And to further encourage their giving, Paul holds before them the inspiring example of the churches in Macedonia. When we heard Paul asking the Corinthians to measure their giving against the “earnestness of others,” he is referring to the generous offering that the Macedonian Christians had collected for the Jerusalem Church. Even though the Macedonians were a very poor congregation, they gave eagerly and generously. Clearly, Paul hopes that the example of the Macedonians will stimulate a higher level of giving in Corinth.
Granted, Paul’s tactic of holding up examples of giving in order to inspire others is one that is often used in stewardship campaigns. In fact, we’ve done this by asking the church staff, the elders, and deacons to pledge early. Happily, their significant increase in giving sends encouragement to the congregation to follow their example. I guess you could say we’ve simply taken a page out of Paul’s stewardship notebook. Paul first praises the congregation and then challenges them with the example of what others have done. In a seminary classroom, these strategies might be called Stewardship 101.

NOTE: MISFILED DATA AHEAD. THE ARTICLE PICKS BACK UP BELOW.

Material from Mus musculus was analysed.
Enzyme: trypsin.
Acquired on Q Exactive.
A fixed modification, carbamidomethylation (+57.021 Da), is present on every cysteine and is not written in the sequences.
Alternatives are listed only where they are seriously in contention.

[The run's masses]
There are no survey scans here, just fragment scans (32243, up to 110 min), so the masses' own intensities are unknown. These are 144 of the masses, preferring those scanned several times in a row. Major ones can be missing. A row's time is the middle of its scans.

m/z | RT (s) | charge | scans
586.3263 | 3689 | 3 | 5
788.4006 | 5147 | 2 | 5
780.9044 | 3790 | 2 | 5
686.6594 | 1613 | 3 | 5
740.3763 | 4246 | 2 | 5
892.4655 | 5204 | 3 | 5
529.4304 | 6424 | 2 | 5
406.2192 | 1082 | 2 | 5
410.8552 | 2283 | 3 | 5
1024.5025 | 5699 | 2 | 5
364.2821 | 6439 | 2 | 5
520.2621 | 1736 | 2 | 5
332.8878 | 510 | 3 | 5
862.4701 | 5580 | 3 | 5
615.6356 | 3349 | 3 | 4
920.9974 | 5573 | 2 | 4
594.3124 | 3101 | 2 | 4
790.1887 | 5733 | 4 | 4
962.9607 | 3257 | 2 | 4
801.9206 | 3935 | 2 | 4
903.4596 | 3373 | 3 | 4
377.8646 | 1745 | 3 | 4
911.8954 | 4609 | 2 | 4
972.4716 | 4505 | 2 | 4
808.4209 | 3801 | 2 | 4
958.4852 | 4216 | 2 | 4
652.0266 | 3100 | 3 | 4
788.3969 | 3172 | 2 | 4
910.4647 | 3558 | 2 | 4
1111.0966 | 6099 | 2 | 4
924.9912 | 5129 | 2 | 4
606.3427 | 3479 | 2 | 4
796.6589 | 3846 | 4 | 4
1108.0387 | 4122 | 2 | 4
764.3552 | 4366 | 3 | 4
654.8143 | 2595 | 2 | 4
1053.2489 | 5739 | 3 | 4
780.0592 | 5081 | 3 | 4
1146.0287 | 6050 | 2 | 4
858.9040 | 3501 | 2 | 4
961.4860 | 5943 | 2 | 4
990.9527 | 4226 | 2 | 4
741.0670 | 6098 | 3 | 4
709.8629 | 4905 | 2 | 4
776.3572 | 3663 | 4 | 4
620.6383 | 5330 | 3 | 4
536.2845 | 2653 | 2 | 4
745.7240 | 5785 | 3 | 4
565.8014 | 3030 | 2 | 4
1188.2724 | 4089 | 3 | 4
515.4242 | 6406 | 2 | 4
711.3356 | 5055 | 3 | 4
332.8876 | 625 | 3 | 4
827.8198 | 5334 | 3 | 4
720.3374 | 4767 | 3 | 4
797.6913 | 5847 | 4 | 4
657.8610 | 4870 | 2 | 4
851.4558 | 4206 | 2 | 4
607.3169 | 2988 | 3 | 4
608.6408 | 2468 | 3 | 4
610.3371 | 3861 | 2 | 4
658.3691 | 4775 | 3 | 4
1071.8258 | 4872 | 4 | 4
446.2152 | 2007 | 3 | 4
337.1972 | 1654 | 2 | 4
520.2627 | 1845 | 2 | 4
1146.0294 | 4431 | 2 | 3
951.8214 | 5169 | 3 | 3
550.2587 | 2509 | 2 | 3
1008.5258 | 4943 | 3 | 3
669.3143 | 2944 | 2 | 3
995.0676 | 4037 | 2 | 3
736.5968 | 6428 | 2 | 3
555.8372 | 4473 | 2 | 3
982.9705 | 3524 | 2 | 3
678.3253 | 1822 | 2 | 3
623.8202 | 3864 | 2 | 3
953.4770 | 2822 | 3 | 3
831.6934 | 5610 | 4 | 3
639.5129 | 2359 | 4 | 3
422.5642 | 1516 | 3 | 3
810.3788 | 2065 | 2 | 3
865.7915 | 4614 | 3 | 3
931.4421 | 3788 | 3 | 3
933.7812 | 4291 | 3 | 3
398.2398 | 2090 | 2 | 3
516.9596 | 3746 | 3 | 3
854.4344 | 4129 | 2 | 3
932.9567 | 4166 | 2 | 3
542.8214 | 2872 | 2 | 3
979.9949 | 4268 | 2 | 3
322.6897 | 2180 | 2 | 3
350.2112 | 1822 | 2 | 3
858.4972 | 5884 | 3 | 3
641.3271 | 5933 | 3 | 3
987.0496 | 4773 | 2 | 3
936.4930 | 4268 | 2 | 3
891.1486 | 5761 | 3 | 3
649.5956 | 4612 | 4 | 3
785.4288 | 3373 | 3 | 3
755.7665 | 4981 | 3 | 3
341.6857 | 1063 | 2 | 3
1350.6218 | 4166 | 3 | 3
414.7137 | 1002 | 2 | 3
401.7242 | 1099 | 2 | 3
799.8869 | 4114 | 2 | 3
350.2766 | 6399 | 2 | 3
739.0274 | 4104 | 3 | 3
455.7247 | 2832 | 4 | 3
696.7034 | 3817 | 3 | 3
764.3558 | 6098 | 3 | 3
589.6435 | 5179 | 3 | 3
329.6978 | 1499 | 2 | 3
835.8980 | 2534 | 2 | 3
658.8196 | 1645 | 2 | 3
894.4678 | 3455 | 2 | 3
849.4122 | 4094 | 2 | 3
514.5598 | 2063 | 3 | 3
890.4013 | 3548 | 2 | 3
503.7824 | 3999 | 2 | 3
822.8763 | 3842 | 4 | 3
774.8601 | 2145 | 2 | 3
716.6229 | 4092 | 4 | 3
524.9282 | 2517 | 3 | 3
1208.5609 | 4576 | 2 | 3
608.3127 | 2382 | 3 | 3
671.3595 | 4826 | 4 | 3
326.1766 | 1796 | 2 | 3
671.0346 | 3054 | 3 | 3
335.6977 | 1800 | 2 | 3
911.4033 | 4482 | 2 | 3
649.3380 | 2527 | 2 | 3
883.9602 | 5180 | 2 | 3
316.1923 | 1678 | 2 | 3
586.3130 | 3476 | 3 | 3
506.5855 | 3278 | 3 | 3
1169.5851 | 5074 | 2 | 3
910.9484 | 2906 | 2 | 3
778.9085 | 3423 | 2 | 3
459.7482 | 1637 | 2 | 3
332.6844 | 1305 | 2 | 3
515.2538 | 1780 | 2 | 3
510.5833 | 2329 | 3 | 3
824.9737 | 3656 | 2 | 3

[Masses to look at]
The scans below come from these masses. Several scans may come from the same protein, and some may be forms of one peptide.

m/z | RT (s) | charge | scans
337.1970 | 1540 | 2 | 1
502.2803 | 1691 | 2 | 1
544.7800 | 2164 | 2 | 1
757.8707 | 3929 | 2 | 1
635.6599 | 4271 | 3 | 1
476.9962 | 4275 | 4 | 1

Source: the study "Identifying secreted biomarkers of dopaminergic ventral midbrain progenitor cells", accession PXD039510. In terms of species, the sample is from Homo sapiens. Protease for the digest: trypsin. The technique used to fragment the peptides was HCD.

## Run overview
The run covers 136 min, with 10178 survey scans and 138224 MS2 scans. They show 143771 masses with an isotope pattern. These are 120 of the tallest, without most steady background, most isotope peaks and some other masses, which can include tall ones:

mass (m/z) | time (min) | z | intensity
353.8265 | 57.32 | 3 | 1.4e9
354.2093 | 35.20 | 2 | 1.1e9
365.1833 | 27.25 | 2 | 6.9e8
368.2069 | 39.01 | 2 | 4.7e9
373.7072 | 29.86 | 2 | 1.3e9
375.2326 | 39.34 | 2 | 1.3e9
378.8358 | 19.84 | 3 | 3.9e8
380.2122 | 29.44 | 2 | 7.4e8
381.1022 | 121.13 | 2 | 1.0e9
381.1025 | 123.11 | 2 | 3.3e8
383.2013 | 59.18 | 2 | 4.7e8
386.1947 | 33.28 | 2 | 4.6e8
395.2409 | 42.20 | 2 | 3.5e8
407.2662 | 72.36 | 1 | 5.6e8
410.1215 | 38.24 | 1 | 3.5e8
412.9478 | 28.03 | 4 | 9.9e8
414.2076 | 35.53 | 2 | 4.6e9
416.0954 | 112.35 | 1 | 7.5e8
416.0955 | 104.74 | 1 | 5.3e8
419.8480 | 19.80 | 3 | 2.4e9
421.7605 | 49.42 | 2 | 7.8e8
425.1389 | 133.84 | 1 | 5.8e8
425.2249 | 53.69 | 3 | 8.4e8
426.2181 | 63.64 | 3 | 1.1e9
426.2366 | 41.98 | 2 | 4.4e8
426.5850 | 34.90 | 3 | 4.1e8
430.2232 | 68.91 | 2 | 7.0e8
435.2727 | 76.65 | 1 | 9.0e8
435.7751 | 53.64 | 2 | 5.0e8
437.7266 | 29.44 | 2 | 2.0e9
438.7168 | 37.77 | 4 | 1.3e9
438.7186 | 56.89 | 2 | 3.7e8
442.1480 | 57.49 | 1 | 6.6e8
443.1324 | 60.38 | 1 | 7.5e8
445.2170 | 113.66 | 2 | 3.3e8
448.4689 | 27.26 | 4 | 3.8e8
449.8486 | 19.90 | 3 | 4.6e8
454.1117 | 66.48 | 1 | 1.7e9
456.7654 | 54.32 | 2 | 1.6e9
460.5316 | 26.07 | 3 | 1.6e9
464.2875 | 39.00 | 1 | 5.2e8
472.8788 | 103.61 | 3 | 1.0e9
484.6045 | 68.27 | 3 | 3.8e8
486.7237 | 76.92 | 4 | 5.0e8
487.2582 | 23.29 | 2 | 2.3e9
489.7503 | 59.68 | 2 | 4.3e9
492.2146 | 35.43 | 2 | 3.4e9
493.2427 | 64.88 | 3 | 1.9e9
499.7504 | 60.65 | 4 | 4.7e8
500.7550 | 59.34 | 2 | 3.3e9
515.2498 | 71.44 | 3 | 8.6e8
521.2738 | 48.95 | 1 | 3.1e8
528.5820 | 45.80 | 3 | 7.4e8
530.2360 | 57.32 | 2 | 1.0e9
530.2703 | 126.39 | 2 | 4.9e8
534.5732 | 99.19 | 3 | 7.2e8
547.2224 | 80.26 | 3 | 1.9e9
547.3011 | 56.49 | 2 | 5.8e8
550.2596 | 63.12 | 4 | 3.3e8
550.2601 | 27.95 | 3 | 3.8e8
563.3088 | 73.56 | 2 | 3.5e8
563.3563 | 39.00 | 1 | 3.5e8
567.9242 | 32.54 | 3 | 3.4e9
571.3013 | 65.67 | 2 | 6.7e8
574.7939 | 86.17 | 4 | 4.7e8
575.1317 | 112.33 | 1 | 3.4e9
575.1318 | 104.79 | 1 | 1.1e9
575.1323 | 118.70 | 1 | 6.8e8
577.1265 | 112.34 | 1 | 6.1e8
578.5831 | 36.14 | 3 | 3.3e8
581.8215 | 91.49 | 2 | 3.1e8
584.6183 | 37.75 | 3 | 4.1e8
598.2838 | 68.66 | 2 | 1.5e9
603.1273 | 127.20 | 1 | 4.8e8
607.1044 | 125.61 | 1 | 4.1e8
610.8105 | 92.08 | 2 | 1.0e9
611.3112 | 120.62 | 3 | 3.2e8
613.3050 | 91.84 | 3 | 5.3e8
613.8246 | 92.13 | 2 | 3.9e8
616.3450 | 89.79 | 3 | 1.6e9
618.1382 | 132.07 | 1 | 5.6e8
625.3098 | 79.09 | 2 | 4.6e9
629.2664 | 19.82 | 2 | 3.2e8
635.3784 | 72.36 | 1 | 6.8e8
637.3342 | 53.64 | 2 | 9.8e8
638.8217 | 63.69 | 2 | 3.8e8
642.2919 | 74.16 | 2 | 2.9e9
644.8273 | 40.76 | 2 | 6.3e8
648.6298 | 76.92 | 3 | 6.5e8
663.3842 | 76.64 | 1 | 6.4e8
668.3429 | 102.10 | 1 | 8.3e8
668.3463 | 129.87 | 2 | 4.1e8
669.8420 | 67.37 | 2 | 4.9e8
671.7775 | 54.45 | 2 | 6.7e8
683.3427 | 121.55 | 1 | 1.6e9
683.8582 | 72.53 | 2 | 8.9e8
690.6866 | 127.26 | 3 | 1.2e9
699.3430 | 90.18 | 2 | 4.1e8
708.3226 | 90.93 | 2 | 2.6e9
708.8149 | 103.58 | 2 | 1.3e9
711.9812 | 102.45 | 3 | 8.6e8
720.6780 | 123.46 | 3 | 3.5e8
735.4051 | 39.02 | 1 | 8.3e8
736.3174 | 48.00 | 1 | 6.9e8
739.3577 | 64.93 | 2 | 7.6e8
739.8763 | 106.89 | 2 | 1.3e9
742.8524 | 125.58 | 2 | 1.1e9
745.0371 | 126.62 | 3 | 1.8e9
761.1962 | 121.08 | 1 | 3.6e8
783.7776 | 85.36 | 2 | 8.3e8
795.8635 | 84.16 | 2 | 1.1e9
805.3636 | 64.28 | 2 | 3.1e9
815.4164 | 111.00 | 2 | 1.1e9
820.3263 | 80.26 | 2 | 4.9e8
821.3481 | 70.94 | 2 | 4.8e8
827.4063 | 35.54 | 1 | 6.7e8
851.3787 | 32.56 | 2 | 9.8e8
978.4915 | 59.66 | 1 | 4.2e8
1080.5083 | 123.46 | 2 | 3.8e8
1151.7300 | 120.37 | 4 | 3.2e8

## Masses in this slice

But listen, Christian stewardship does not rest on fundraising strategies, helpful though they may be. Rather it rests on the generous act of God in Jesus Christ. Paul comes to the heart of the Christian faith when he says, “You know the generous act of our Lord Jesus Christ, that though he was rich, yet for our sakes he became poor, so that by his poverty you might become rich.” Of course, Paul is thinking theologically, not monetarily. Christ, he reminds us, was rich because he dwelt in union with God in the heavenly realm. But Christ became poor—that is, became human—so that by sharing in the poverty of our existence, we might share in the riches of God’s eternal life. God’s act in Jesus Christ is fundamentally an act of divine generosity and of love. As the Nicene Creed puts it: “He came down for us and for our salvation.” Simply put, we are called to be a generous congregation, because our God is a generous God.
On the one hand, Paul’s appeal for funds was for the practical purpose of aiding the widows, feeding the hungry and meeting other pressing needs among the Christians in Jerusalem. But even more importantly, Paul was inviting the Corinthians to give generously in order to exhibit God’s grace, show God’s love, and share in God’s generosity.
Friends, we have the same opportunity. Yes, we’re making an appeal for a generous offering this fall so that we can sustain and strengthen the many ministries already under way here at UPC. You can see the expansive list of these current ministries on the pew cards in front of you. We’re also excited about some new initiatives for next year that we’ll be sharing with the congregation at the luncheon next Sunday. But at the heart of our appeal is the good news of God’s extravagant generosity in Jesus Christ. By giving of himself, Jesus has made us rich…rich in love, in compassion and grace.
May all our giving—including the giving of our money—be evidence of our joyful participation in the life of God offered to us in Jesus Christ.